The towering legacy of Leonard Bernstein is undeniable, as of course are his extraordinary talents. Having had the privilege to perform in West Side Story, a show composed by Bernstein, I know first-hand the complex yet undeniable grandeur of his work. The influence he had on the world of musical theatre, as well as classical composition, cannot be understated. Talks to bring the life of Bernstein to the big screen have been ongoing for a number of years, with powerhouse directors Martin Scorcese and Stephen Spielberg at different times considered for the project. Instead, the reins were ultimately handed to veteran actor turned blossoming director Bradley Cooper in his sophomore feature following 2018’s breakout hit A Star Is Born. Working as both the film's director and leading man, this is clearly a passion project for Cooper, and while the final product may be cursory and undercooked at times, the passion clearly shines through to create a dynamic and heartfelt look at the life of one of America’s biggest musical icons.
The film, set mostly in flashbacks, is structured primarily around the relationship between Bernstein and his wife Felicia Monteleagre, played by Carey Mulligan. We first meet them as star-crossed lovers in the late 1940s, with both Leonard and Felicia’s careers firmly on the rise: Leonard in the musical field and Felicia in her career on Broadway. The film, in its opening act, very cleverly resembles an old-fashioned Hollywood production, with sweeping black and white cinematography, huge big band Bernstein numbers and accents that lie firmly in the bounds of old Hollywood (close your eyes in this portion and Cooper’s accent sounds eerily similar to that of Jimmy Stewart).
As the relationship develops and things become more frosty, the film transforms into something more closely resembling Hitchcock or late-Stanley Donen, moving from black and white to colour, tinting into an old 70s style and making it feel a lot more closed-off and intimate. The very first scene in this style, set at a party, contains a number of close-up shots to stress the focus on the subtly draining psyches of its central characters, as a lot of bitterness and anxiety is left firmly unsaid. Perhaps an attempt to show the passing of time through cinematic style, perhaps a change in tone from lovesick to sick love, perhaps a visual representation of the changing style of Bernstein’s work. Whatever the case may be, it is an effective and unique choice that sets the film apart from other films of the genre.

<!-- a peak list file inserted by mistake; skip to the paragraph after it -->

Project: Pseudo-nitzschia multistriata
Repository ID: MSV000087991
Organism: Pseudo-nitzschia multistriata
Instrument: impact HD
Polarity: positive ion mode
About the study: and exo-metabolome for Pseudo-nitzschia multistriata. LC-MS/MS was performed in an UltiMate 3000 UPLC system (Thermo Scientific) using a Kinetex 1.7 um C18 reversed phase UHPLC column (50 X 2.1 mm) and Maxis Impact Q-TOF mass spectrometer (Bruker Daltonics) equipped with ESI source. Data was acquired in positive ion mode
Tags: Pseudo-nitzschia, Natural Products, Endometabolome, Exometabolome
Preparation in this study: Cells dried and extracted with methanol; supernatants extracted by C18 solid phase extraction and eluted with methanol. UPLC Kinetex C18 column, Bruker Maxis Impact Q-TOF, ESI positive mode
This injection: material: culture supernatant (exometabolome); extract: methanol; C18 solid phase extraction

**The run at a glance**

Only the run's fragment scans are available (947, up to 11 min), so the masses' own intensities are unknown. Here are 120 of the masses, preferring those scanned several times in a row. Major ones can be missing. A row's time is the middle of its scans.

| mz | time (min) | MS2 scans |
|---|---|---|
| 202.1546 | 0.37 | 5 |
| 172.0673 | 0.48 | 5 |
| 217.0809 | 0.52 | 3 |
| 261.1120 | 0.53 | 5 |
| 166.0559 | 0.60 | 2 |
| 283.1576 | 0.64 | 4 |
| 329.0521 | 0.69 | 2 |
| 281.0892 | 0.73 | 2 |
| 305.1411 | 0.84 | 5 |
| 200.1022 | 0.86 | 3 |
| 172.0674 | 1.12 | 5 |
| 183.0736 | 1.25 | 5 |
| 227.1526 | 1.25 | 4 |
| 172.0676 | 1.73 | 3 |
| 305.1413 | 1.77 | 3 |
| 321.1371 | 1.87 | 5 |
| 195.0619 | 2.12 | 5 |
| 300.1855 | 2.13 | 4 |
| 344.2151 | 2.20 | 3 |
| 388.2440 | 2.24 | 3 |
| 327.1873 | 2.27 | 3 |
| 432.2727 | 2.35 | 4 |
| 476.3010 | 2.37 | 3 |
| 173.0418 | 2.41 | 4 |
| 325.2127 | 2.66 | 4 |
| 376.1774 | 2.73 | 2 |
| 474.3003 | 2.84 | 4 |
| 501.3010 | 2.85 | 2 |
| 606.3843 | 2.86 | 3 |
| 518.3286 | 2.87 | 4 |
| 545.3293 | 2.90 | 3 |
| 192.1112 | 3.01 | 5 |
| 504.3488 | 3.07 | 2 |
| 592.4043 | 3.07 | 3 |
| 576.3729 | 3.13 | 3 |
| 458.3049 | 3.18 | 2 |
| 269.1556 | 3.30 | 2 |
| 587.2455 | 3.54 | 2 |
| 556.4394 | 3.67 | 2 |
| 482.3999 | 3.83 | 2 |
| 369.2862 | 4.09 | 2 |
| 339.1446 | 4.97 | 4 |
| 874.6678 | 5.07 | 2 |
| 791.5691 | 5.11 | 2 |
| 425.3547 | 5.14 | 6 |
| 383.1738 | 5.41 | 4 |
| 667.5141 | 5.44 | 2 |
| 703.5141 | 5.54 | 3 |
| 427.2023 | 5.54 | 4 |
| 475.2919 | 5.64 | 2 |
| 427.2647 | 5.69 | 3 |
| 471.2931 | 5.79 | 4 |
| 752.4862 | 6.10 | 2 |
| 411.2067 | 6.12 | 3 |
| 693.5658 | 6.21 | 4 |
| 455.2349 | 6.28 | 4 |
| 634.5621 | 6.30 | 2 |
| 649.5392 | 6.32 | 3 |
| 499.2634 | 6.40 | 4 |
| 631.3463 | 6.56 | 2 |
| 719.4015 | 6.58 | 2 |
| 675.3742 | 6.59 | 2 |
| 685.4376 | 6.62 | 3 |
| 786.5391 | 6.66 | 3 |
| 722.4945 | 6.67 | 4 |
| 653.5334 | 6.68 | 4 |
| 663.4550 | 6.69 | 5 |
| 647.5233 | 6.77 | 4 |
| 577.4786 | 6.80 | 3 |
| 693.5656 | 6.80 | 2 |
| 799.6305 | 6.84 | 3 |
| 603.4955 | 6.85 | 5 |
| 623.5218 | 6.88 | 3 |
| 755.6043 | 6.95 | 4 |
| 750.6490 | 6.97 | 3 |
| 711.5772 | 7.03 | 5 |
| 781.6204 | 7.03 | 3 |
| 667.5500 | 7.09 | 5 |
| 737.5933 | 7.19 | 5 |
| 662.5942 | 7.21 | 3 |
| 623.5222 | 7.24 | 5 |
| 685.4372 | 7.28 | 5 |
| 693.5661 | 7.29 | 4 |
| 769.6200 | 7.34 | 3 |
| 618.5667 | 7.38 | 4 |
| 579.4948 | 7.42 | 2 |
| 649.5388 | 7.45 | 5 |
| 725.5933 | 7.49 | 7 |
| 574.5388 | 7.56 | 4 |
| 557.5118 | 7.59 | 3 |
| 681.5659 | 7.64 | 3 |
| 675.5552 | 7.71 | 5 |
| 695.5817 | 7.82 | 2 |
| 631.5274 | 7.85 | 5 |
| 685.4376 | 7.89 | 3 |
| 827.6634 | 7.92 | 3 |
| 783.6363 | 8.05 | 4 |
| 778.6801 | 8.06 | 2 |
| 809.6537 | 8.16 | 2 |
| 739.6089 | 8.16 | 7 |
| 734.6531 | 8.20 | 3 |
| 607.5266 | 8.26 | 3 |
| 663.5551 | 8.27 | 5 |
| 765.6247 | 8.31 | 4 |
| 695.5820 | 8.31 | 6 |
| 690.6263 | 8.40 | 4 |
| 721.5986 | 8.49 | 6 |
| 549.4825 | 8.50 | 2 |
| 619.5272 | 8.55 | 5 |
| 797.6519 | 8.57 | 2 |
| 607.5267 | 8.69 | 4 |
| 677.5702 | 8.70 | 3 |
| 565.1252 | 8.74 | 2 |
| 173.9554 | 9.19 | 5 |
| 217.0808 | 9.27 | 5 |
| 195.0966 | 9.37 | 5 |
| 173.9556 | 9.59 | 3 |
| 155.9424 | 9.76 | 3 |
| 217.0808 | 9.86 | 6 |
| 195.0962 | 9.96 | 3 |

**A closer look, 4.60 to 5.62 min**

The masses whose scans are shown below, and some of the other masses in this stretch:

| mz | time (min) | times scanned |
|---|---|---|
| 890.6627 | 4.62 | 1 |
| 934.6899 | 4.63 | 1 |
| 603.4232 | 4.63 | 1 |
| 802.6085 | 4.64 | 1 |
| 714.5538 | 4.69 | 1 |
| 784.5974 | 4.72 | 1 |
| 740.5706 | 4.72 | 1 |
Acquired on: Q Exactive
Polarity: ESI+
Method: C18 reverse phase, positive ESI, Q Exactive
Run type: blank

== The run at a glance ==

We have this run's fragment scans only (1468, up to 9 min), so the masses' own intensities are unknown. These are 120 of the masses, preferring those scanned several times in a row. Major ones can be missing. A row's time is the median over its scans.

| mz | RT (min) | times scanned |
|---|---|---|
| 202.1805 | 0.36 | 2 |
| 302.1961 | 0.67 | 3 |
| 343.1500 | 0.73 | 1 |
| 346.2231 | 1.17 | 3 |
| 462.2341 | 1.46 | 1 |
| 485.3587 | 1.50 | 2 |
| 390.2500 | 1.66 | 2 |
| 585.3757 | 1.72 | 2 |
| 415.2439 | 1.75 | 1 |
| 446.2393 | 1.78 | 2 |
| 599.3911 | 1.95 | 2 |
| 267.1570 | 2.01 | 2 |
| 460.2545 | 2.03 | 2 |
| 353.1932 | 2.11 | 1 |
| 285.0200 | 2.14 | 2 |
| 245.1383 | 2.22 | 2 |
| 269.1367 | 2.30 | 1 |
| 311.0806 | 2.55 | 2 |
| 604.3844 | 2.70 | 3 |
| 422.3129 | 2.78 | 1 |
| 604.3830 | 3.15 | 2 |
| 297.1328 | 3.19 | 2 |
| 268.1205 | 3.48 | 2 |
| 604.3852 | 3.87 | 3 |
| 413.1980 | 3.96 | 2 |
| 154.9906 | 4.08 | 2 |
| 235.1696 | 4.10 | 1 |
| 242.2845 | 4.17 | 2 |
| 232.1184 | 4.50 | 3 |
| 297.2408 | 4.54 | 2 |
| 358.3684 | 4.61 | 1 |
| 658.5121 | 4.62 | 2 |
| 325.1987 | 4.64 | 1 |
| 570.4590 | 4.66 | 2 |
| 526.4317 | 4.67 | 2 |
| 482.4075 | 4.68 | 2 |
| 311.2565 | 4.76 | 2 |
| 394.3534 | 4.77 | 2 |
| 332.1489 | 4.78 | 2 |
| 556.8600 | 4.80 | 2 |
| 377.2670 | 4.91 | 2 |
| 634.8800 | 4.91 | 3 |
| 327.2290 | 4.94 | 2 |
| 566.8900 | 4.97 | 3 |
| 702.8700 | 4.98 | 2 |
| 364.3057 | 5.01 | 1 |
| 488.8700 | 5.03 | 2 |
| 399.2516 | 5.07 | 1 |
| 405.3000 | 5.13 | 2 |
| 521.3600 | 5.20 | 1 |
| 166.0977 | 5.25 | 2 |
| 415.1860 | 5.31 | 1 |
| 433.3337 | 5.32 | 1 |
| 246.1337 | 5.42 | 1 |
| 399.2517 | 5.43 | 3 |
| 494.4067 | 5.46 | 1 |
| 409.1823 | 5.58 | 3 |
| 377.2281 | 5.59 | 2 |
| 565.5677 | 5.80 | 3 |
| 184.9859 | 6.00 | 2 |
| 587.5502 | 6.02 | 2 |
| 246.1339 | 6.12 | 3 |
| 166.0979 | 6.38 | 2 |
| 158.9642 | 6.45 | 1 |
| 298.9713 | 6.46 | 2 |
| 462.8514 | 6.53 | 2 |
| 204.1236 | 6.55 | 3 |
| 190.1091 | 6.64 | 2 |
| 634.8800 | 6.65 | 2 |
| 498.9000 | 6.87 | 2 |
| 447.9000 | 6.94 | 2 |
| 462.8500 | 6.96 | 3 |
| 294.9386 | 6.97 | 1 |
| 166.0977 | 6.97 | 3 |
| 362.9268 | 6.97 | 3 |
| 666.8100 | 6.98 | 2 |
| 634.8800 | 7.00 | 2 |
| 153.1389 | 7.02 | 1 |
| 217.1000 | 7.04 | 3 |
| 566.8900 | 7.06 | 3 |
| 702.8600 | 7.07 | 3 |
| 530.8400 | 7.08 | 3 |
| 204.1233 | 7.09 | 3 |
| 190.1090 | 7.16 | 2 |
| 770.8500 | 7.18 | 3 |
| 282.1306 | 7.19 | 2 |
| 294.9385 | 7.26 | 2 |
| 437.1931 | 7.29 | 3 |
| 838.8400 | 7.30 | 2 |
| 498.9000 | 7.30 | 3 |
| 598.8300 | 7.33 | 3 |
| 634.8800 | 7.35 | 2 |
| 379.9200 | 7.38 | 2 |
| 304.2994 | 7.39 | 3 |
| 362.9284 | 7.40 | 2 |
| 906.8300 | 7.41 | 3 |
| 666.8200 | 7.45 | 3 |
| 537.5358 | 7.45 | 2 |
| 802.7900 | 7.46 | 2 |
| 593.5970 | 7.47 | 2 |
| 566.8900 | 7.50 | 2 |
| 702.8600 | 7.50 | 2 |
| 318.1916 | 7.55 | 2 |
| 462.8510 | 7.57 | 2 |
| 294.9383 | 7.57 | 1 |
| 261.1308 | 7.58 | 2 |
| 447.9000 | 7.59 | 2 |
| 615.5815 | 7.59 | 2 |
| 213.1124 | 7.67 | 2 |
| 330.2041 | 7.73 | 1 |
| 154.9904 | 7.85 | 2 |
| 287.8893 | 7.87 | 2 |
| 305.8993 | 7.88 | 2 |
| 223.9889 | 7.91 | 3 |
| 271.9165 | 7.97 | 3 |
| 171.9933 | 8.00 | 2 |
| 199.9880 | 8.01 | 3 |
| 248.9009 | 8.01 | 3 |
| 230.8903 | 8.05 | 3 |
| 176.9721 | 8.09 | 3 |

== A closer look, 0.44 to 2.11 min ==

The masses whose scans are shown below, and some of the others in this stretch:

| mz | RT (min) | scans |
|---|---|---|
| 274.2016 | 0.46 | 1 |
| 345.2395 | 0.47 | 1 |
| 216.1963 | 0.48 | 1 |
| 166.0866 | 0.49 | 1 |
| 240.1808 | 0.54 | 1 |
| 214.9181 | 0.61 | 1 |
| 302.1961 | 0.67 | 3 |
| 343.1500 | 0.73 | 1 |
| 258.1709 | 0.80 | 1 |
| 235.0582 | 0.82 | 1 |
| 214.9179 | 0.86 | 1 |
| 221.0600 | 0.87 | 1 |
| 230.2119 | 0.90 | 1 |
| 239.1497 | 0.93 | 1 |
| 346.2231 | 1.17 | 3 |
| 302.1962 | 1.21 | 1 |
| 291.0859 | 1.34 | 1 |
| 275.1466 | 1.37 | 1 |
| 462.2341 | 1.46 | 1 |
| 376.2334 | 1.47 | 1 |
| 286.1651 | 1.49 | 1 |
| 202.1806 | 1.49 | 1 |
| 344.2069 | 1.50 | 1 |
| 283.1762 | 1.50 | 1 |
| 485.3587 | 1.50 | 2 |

Of course, none of that would mean anything if it wasn’t for the extraordinary central performances. Bradley Cooper beautifully captures Bernstein’s lively, passionate energy for his work, as well as the more closed-off character, sometimes owning a room while at other times feeling like a deer in headlights. A lot has been made of the choice to fit him with a large prosthetic nose, a choice defended by his family but skewered by others who feel it plays into antisemitic stereotyping. While I am not here to debate the merits and pitfalls of the decision, something I will leave to those more qualified than I, in its practical use it is mostly unnoticeable, though on a few occasions in more intimate shots the prosthetic line is more so.